Beanie Feldstein’s How To Build A Girl Is A Sweet Celebration Of Teenage Drama Queens

Photo: Courtesy of PROTAGONIST PICTURES.
My first ever viewing of Almost Famous in my parents’ basement as a teen sparked a rich tapestry of fantasies involving me running off to become a groupie. In this scenario, The Rolling Stones’ Keith Richards would magically return to his 1972 looks circa 2005, and I would be transformed into a muse with perfect curls and a white shearling jacket that would never get dirty, inspiring the most elusive musicians to lustful creativity. Which is to say, I was not dramatic at all.
How To Build A Girl, which premiered at the Toronto International Film Festival on Saturday, feels like an extension of my own teenage dreams. Directed by Coky Giedroyc, and based on the best-selling 2014 semi-autobiographical novel by Caitlin Moran (who also wrote the script), the movie is a loving tribute to young women with overactive imaginations, and a desire to reinvent themselves.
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Beanie Feldstein plays Johanna Morrighan, a 16-year-old buried in the dreary Midlands suburb of Wolverhampton in England. Her father (Paddy Considine), is a failed jazz drummer still trying to reclaim his 1978 glory days, and her mother (Sarah Solemani) is struggling with postpartum depression after the unplanned birth of twins. Johanna’s only real friend is her brother Krissy (Laurie Kynaston, a treat in this), with whom she shares a partitioned bedroom. And what a bedroom! One of the highlights of the movie is Celia De La Hey’s set decoration, which features a wall filled with pictures of Johanna’s idols, who dole out advice, wanted and… not. Sigmund Freud, Jo March, the Bronte Sisters, Elizabeth Taylor, Cleopatra — each peering out of the edge of their frames a la Hogwarts paintings in Harry Potter, central characters of Johanna’s active imagination.
When a disastrous television appearance on Midlands Today’s young poet competition causes the government to cut short the benefits received by her father (to be fair, he was breeding border collies illegally), Johanna is desperate to find a way to help make ends meet. To that end, she responds to an ad in the newspaper seeking a junior writer for music magazine D&ME in London. Her submission? An enthusiastic and superlative review of Annie: The Musical.
Unsurprisingly, she’s initially met with surprise and contempt by the oh-so-cool staff. Her first ever profile of the croony romantic John Kite (Game of Thrones' Alfie Allen) — with whom she spends a magical evening in Dublin, so completely disarmed is he by her guileless exuberance — is a hilariously moony love letter. But in an effort to prove she’s not just a nice teen girl, she soon becomes one of the guys, shedding Johanna’s awkward skin to become the witty, sharp-tongued and glamorous Dolly Wilde, a woman of the world who greets her fans in a top hat perched at a jaunty angle on her fire-red mane. As Dolly takes over, she starts to threaten the best things about Johanna, who must figure out if this is really who she wants to be, or if she has to start rebuilding herself all over again.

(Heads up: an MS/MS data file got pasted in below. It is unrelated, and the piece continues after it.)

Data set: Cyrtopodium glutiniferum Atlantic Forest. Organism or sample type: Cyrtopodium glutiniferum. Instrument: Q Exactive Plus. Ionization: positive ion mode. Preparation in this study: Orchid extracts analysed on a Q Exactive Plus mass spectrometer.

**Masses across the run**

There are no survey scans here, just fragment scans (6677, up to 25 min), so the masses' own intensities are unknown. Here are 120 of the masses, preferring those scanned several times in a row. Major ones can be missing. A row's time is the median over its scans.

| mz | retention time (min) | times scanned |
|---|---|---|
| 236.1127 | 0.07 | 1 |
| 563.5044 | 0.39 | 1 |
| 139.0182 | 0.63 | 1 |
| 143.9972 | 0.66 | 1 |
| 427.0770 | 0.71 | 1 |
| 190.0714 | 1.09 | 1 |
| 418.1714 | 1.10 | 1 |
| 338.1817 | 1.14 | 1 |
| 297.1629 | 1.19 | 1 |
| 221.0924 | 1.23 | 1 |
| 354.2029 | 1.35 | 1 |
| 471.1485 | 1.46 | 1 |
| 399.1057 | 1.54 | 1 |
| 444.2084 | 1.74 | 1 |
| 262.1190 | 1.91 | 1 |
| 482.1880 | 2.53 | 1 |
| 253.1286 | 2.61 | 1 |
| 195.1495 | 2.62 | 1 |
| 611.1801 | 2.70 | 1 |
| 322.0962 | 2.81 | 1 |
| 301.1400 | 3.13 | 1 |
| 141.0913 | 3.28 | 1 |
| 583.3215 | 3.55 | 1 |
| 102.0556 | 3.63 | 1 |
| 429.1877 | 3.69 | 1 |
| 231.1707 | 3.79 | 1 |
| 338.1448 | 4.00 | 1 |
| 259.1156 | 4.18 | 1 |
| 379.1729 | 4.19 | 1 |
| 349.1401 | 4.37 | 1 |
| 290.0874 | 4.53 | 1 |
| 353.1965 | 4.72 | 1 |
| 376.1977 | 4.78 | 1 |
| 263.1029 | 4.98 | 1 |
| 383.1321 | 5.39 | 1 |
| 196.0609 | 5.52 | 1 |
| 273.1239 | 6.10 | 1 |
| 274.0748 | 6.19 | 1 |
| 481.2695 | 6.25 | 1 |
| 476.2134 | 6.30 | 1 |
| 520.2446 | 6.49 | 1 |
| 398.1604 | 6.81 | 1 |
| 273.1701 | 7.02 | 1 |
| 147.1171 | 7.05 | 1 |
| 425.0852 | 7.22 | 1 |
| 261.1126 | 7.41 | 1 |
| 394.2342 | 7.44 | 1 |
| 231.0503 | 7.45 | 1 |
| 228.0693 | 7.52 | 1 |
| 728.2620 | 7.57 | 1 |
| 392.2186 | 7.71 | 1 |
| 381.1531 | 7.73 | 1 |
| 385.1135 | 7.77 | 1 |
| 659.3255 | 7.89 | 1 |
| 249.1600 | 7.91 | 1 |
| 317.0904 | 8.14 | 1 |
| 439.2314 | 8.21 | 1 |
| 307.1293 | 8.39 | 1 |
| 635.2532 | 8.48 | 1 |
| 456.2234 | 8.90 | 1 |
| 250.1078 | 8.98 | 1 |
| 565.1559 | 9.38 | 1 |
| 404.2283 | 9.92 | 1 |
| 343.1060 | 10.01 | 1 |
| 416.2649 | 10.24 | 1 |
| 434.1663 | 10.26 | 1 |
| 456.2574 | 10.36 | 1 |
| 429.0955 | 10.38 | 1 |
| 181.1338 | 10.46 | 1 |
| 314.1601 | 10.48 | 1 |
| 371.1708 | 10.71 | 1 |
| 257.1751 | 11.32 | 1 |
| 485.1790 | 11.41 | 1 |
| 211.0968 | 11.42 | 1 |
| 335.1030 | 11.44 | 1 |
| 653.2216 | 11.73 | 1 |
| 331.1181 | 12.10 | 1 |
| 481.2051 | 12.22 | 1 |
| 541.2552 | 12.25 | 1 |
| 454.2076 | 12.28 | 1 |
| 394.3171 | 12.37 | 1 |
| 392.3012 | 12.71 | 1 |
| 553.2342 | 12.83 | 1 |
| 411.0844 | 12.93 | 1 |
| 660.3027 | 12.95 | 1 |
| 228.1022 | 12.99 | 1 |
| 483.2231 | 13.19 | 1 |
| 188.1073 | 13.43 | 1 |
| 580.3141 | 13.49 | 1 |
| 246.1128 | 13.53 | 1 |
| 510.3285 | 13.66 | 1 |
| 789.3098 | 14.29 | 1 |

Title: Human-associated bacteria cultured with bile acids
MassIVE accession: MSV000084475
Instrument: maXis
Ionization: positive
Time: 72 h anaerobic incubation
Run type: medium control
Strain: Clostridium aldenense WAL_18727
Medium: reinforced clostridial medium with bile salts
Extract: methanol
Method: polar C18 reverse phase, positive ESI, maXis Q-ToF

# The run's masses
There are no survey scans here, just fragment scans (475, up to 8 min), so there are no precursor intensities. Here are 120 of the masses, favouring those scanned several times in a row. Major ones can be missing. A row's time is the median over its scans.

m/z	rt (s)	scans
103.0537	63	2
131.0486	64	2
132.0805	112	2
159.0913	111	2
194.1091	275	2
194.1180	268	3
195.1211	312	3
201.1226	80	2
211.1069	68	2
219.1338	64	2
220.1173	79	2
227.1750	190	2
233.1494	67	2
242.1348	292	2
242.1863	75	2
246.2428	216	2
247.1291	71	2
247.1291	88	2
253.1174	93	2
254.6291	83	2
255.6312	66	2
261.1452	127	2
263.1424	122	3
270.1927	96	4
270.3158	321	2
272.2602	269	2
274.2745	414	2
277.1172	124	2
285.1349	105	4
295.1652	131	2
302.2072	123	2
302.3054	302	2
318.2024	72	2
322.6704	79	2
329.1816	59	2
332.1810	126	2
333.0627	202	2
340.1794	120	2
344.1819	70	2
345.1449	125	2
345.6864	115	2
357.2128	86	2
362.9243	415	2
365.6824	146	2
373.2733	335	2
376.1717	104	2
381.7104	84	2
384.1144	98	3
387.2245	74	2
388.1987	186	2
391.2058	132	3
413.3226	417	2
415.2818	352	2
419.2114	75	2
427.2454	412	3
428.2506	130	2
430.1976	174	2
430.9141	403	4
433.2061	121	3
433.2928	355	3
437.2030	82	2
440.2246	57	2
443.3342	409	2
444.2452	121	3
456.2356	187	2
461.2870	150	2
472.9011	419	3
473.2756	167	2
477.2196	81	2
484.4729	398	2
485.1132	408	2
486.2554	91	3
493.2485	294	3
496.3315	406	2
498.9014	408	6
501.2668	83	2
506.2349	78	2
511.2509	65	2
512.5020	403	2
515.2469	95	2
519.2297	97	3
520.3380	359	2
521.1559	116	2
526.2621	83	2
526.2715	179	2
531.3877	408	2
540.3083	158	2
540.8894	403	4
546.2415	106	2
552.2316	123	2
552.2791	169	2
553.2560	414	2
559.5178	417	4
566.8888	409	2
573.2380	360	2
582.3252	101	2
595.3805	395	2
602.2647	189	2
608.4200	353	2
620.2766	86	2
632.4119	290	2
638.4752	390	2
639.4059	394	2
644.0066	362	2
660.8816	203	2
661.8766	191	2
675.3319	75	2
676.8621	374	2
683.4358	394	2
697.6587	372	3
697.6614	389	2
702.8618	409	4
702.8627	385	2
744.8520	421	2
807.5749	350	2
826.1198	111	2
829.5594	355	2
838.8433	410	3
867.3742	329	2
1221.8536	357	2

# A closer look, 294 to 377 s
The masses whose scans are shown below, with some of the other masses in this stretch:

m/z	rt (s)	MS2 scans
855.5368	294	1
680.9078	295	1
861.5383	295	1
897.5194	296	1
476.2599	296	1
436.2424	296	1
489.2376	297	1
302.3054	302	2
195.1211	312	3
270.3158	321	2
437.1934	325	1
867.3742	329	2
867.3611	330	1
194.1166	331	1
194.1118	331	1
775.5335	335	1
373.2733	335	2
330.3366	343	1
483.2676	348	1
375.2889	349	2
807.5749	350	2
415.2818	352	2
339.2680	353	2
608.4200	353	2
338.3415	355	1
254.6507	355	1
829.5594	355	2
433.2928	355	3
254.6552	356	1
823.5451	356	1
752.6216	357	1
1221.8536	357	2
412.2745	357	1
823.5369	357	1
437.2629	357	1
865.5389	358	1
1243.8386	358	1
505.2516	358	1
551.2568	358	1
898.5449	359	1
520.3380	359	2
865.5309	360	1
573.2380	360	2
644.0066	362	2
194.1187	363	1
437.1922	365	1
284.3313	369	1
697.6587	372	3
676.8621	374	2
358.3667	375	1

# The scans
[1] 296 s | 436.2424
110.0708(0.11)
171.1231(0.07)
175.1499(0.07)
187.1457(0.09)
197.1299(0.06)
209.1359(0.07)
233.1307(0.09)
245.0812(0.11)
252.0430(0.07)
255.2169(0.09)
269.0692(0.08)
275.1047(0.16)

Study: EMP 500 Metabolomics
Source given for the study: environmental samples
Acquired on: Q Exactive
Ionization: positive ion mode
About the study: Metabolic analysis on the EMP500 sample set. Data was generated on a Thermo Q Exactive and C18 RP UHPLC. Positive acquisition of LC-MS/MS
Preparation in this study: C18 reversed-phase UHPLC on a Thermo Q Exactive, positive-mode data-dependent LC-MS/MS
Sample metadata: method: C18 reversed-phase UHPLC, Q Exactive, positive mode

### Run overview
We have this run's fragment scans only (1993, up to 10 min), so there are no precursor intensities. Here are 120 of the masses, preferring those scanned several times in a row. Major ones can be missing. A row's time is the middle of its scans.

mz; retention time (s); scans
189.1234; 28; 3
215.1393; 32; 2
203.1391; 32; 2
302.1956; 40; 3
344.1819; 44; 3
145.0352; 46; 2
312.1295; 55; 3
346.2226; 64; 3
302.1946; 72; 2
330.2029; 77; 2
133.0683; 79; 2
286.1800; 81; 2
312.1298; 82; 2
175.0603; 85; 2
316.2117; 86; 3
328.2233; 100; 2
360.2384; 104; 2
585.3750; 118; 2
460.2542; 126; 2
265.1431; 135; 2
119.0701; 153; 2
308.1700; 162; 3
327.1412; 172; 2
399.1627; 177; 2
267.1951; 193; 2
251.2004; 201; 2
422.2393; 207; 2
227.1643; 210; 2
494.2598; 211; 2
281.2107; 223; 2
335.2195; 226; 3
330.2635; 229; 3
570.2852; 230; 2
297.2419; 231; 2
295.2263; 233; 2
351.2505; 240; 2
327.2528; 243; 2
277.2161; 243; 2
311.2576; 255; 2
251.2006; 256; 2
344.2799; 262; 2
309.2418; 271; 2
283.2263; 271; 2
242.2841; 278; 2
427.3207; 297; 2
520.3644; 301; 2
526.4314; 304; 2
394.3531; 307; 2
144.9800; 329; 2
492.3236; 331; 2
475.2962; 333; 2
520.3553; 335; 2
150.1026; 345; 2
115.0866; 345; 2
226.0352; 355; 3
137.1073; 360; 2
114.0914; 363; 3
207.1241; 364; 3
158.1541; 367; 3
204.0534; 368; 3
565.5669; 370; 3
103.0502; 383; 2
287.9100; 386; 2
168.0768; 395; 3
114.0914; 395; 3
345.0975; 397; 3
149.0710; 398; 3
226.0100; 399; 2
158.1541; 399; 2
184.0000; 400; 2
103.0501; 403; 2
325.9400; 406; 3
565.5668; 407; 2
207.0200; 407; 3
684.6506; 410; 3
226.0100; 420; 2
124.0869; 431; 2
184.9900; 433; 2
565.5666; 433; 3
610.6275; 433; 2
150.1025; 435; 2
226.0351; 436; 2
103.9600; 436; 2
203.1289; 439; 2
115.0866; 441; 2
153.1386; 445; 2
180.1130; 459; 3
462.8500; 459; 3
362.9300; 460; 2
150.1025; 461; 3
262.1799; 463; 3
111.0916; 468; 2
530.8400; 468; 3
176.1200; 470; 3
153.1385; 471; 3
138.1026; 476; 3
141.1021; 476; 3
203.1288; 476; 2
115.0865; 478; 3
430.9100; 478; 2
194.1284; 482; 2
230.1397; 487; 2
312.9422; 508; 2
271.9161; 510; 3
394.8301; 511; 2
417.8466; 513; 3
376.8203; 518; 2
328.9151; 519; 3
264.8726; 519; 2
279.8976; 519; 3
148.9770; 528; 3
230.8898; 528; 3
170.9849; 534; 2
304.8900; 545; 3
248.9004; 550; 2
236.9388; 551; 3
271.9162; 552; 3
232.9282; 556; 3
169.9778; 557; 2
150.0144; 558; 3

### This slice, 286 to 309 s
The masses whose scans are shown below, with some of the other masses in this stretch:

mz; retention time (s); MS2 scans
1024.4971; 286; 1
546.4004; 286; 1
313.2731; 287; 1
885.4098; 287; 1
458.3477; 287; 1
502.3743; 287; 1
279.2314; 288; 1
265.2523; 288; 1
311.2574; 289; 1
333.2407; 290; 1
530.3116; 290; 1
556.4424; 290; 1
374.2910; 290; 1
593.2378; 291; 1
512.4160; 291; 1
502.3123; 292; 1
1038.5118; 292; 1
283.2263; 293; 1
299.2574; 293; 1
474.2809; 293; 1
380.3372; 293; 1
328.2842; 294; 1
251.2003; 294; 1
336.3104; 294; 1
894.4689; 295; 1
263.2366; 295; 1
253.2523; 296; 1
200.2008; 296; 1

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Feldstein is as charming as ever, delivering her lines with the earnestness and flourish of an extremely theatrical teenage girl. Her British accent, on the other hand, is so-so — the trademark inflections we’ve come to love through Lady Bird and Booksmart still creep through. Still, it’s delicious to see her embody a character that’s not only in control of her own sexuality, but truly revels in telling everyone about her exploits. In one scene, she’s strutting down the street in a white leather bustier and matching skirt, a huge white hat teetering on top of a burlesque bouffant, a woman awash in complete and utter confidence that she looks hot. And you know what? She is. Her sartorial choices are insane, and she does the absolute most at all times, but she’s such a force of nature that it works. It’s refreshing how much she looks and acts her age throughout. The fishnets, the hair, the thick black eyeliner all jump out as what a teenage girl thinks a chic, distinctive adult looks like. She’s everything I wished I could be at that age, but was too afraid and self-conscious to try.
Fans of the book may be put off by how much more tame the film is compared to the original source material. How To Build A Girl was rife with intimate descriptions of masturbation, and graphic sexual encounters with drunk older men — a messy, unvarnished journey of sexual self-discovery. The movie tones that down quite a bit. There is a scene of Johanna discreetly masturbating at her desk, and some truly hilarious descriptions of how one can crawl away from a large penis during doggy style sex, but it all feels much more mainstream. And perhaps that's the point: to appeal to a larger, more shock-averse audience. But something does feel lost in the process.
What makes How To Build A Girl so gutting, however, is that underneath its bombastic and fun trappings, there’s a searing emotional core. Giedroyc’s juxtaposition of Johanna’s wild, unadulterated dreams against her mother’s defeated, exhausted existence reminds us that too often, smart, happy girls are beaten down into submission by society and circumstance. We have to nurture this side of ourselves. It's precious, and so easily lost in the mundane. You can rebuild yourself as many times as you want, this movie says. Just don’t let anyone else tear you down. In the words of Miss Penny Lane, “It’s all happening.”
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